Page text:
Interview with Andy Gill: Gang of Four does nothing that means nothing

If you listen to KEXP, you’ve heard Gang of Four. If by some chance you’ve missed out on hearing the real thing, you’ll still know the sound. The band’s sonic signature — the harsh stutter of Andy Gill’s guitar slicing up the rhythm section’s heavy grooves, topped with Jon King’s urgent vocal delivery — has been so widely imitated they might as well be the Velvet Underground of post-punk. The only problem with that is they weren’t post-punk… they were there from the beginning. If they had been willing to make a few tweaks lyrically (say, trim the politics down to slogans brief enough to fit onto a sticker or a badge) and musically (where are the guitar solos?) they’d have been as successful as the Clash. But Gang of Four were never about compromise. They still aren’t.

Content is the band’s new album, and the first featuring new material since 1995. Gill and King remain at the helm; original rhythm section Dave Allen and Hugo Burnham have departed, and bassist Thomas McNeice and drummer Mark Heaney now hold down the low end. The new lineup is flat out ferocious; McNeice’s basslines prowl menacingly without losing the groove, a stark contrast to the pure funk approach mid-period Gang of Four had when Dave Allen left the band and was replaced by Sarah Lee.

The band engaged with their fans via PledgeMusic, where fans can pay for a variety of premium offerings, such as private events with the band and limited edition versions of the record – to help finance the project, and Content is available via Yep Roc in the U.S. The record comes in multiple formats, including a deluxe metal can that includes, among several other intriguing items, a container of Gill and King’s blood. Would you expect any less? Gang of Four remains a band that does nothing that means nothing.

Andy Gill took time to speak with KEXP from his home in London as the band prepared to bring their current tour to the U.S., including a February 16 stop at the Showbox at the Market and an in-studio performance at KEXP that same day.

KEXP: How did you come to be involved with PledgeMusic?

Andy Gill: The music world is quite a bit different than it used to be; that’s probably the understatement of the year. So it’s one thing to write a bunch of new songs to make a record, but then you have to reinvent how you’re going to work, really reinvent your relationship with the music business. Working with a major label might be good for U2, bands of that size, but when you’re mere mortals they take a slice of every bit of your income on top of a pathetic royalty to begin with. It’s an absolute waste of time.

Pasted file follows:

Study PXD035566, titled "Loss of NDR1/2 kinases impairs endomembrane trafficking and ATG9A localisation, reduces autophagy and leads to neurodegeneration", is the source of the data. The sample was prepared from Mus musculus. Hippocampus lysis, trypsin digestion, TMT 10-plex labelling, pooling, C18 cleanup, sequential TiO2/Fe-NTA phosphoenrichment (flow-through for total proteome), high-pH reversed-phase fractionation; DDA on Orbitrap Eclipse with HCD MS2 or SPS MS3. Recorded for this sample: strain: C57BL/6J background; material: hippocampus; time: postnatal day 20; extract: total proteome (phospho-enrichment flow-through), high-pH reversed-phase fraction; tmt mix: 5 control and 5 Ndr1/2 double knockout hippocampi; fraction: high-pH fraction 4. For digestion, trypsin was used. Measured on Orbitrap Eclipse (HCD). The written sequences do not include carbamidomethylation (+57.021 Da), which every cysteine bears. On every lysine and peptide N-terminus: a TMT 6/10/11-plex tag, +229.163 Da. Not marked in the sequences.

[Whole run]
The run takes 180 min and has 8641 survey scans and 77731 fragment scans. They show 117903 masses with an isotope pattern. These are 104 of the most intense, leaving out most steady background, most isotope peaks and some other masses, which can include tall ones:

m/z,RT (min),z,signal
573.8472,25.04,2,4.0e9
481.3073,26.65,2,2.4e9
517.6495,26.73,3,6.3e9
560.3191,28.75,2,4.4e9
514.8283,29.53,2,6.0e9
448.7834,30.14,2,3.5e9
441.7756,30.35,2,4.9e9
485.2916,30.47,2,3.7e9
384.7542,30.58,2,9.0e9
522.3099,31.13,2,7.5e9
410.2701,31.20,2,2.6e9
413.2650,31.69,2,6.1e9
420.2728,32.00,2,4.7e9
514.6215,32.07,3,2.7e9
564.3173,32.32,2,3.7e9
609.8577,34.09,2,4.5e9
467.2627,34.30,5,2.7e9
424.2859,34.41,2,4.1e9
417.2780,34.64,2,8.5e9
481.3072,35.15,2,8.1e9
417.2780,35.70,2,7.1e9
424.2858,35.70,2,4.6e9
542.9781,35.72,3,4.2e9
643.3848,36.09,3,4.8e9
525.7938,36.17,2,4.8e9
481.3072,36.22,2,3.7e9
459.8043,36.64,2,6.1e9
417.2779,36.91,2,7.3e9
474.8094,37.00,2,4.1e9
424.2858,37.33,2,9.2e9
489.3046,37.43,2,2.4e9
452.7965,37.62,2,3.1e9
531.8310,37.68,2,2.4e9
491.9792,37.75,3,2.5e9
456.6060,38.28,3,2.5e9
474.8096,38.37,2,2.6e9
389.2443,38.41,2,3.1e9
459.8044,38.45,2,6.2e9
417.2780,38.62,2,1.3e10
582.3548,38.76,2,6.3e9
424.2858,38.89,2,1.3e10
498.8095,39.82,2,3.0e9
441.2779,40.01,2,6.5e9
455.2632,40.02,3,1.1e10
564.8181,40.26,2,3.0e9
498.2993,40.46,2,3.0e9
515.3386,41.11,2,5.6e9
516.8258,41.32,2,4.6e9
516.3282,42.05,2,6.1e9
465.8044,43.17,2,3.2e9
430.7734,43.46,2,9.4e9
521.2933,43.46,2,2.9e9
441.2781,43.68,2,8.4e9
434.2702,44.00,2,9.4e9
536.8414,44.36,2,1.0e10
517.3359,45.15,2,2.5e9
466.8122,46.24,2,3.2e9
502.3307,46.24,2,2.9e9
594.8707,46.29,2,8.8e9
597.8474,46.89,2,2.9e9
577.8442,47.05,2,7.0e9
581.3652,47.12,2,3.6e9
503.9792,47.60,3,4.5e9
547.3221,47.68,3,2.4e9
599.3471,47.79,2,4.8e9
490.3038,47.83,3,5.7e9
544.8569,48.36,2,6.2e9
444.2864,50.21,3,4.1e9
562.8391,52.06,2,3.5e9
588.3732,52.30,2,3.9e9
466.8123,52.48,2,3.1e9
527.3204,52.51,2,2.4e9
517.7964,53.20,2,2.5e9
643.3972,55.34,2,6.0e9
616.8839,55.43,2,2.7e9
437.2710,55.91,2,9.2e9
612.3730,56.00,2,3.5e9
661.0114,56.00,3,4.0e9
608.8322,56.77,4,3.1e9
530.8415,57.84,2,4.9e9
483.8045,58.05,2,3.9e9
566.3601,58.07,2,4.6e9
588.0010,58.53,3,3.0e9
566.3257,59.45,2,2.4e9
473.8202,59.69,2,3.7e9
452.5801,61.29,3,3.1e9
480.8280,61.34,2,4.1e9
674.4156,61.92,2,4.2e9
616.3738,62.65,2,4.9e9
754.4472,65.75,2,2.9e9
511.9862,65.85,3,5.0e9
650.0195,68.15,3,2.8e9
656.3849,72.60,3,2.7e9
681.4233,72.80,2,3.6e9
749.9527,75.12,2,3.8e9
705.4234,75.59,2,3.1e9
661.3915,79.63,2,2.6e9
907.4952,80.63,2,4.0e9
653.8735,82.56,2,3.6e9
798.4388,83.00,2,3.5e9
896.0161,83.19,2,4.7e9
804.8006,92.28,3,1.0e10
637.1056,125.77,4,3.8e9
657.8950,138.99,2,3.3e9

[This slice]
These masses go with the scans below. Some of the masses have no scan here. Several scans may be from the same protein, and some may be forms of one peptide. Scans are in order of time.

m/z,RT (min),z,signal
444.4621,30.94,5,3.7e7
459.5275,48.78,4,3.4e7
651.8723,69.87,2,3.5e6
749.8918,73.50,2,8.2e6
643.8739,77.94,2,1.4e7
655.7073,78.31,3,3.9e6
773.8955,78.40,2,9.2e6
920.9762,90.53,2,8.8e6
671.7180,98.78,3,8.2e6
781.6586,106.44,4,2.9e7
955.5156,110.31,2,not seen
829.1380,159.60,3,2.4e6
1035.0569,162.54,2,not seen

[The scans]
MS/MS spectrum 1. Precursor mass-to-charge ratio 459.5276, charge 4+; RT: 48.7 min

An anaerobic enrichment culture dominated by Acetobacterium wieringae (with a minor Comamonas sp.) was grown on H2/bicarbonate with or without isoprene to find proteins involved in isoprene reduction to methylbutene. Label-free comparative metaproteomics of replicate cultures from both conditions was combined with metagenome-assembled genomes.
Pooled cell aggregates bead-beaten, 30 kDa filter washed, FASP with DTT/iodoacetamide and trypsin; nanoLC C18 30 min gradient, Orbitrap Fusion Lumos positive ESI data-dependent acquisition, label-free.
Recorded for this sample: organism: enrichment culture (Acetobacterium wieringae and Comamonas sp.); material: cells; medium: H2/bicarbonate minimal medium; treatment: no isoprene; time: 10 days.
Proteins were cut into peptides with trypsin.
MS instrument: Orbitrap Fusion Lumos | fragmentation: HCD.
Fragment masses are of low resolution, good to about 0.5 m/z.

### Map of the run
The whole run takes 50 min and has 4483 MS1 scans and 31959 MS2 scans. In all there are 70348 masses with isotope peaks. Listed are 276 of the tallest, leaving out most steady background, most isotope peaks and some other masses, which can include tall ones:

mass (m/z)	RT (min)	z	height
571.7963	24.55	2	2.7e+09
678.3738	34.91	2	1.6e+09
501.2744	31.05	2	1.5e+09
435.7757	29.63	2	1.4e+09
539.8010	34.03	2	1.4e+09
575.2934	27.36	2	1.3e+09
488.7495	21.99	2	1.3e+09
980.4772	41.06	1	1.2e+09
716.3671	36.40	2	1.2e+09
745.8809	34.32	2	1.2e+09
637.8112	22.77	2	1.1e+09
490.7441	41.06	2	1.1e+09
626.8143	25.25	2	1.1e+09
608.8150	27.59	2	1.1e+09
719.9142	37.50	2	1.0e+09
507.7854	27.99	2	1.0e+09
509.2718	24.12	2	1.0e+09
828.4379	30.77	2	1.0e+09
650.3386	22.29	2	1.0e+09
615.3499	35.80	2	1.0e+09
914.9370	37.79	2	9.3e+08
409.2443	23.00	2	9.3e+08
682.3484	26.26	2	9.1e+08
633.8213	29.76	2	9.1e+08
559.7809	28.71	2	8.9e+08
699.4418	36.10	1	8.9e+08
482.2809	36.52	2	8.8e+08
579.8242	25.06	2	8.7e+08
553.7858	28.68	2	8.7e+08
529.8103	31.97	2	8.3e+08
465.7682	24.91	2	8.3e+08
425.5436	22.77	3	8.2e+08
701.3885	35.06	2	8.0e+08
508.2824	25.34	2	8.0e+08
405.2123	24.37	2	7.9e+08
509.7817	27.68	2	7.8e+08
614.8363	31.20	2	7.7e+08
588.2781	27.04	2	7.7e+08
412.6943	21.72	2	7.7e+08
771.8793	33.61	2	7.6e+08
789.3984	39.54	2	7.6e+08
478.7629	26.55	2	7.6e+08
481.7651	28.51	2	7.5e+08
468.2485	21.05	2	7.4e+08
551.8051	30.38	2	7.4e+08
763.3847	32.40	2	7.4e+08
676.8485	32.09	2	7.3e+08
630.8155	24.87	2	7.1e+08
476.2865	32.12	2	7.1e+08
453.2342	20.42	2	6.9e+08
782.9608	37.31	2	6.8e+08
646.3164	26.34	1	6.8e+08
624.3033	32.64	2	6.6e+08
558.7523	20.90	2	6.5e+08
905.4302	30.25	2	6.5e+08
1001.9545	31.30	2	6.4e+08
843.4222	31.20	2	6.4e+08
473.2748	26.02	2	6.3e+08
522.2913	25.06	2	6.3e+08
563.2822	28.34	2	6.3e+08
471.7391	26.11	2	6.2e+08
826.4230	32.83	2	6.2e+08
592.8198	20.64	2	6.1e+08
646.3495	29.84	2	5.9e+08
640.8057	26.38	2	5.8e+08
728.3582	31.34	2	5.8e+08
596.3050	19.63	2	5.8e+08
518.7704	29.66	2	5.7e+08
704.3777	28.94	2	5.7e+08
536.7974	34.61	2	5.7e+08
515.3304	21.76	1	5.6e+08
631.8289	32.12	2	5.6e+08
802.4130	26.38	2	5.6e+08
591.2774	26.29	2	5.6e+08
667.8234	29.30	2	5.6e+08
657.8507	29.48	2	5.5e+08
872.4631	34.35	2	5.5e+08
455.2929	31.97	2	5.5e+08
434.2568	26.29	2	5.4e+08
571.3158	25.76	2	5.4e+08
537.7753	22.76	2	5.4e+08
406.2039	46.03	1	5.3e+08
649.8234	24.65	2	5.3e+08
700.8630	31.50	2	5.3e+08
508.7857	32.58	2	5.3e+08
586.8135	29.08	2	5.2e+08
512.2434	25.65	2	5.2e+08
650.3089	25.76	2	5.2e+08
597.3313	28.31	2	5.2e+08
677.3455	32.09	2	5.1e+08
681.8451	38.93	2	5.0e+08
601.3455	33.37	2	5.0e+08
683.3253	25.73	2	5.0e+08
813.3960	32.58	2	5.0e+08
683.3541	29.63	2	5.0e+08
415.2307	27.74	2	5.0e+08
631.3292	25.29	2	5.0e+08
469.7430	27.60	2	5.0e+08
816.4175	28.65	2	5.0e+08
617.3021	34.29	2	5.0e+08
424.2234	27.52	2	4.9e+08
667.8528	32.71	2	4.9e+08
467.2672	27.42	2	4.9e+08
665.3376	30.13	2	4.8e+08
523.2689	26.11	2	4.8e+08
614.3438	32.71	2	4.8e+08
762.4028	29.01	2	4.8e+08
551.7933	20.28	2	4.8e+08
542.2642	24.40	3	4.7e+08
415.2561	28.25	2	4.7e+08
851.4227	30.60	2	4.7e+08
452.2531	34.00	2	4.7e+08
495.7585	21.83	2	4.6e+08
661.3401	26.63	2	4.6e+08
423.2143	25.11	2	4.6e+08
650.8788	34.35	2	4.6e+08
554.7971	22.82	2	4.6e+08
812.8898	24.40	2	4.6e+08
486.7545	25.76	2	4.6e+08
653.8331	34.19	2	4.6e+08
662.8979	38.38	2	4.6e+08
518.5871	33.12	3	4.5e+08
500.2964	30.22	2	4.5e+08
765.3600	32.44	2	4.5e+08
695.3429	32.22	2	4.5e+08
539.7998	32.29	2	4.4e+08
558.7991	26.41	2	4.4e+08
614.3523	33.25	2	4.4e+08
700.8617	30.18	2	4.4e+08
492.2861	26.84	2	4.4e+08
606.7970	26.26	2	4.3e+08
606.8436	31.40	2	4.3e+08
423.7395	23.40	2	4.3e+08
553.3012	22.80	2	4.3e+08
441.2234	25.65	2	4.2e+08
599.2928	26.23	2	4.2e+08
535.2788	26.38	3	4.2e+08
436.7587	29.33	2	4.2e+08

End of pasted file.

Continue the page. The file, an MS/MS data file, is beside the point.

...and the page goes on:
So the last eighteen months, two years has been a bit of a journey for us. It’s been a lot of work, especially for me in a kind of semi-management capacity. I’ve spent a lot of time doing things I don’t particularly want to be doing (laughs), trying to figure out how to make this all work.

The pledge thing enabled us to get some funds at a time when we really needed them. The first single from the new album that went to radio in the U.K. was “You Don’t Have to Be Mad”, and that really started the process. You have to pay pluggers, you have to pay p.r. people, and the pledge thing gave us a bit of money to do that. It’s all very well making a great record, but if you nobody hears it, you’ve kind of wasted your time, do you know what I mean?

Did using the system influence the process at all from a creative standpoint? I know you’d been writing and recording these songs well before you hooked up with PledgeMusic, but no one can truly work in a vacuum. And you must know what your core fans will respond to most strongly.

The record was basically done when we got involved with Pledge; I was just doing some final mixes by then. One of the most exciting things about working with them was we got to sit around at a table and think, “what kinds of things can we do?” Things that are over and above what records usually are now — a record and a little bit of packaging — that would be really special for Gang of Four supporters. People pledged, and we had things like private listening sessions of the new album, which was a great experience for us as well. But even then, we’d already planned out what the special edition metal can was going to be. I’m trying to think of any specific way it influenced the process, and I can’t.

Your show next week here in Seattle is at the Showbox, a venue that has a bit of history for you. I believe the first gig you ever played without the original lineup was at the Showbox.

Nobody quite knows why Dave Allen suddenly took off six days into a tour, you know? I still don’t know, and to be honest I’m not even sure Dave knows (laughs). But that’s what happened. Leave he did, and we were about to just get on a plane back to England. But our A&R guy at Warners said, “you don’t have to do that, there are a couple of other bass players that would fit right in.” And Busta Jones was the guy who stepped in. We did one pretty much 24 hour rehearsal with him, and then moved on to the next show, which was Seattle.

And it was an amazing show. Busta was delighted, being dropped into this situation that he was so suited for. He’s an incredible bass player — Jon still talks about how much he loves his playing. The show ended up being sort of an epic show, and I’m told it was a show that Kurt Cobain, among others, was at. So it was a show that did end up leaving a rather long shadow.

I just read the Damaged Gods book about the Gang of Four, and…

Waste of time.

It’s not something you endorse.

No. Hugo, God bless him, has profusely apologized to me for what went on in that book.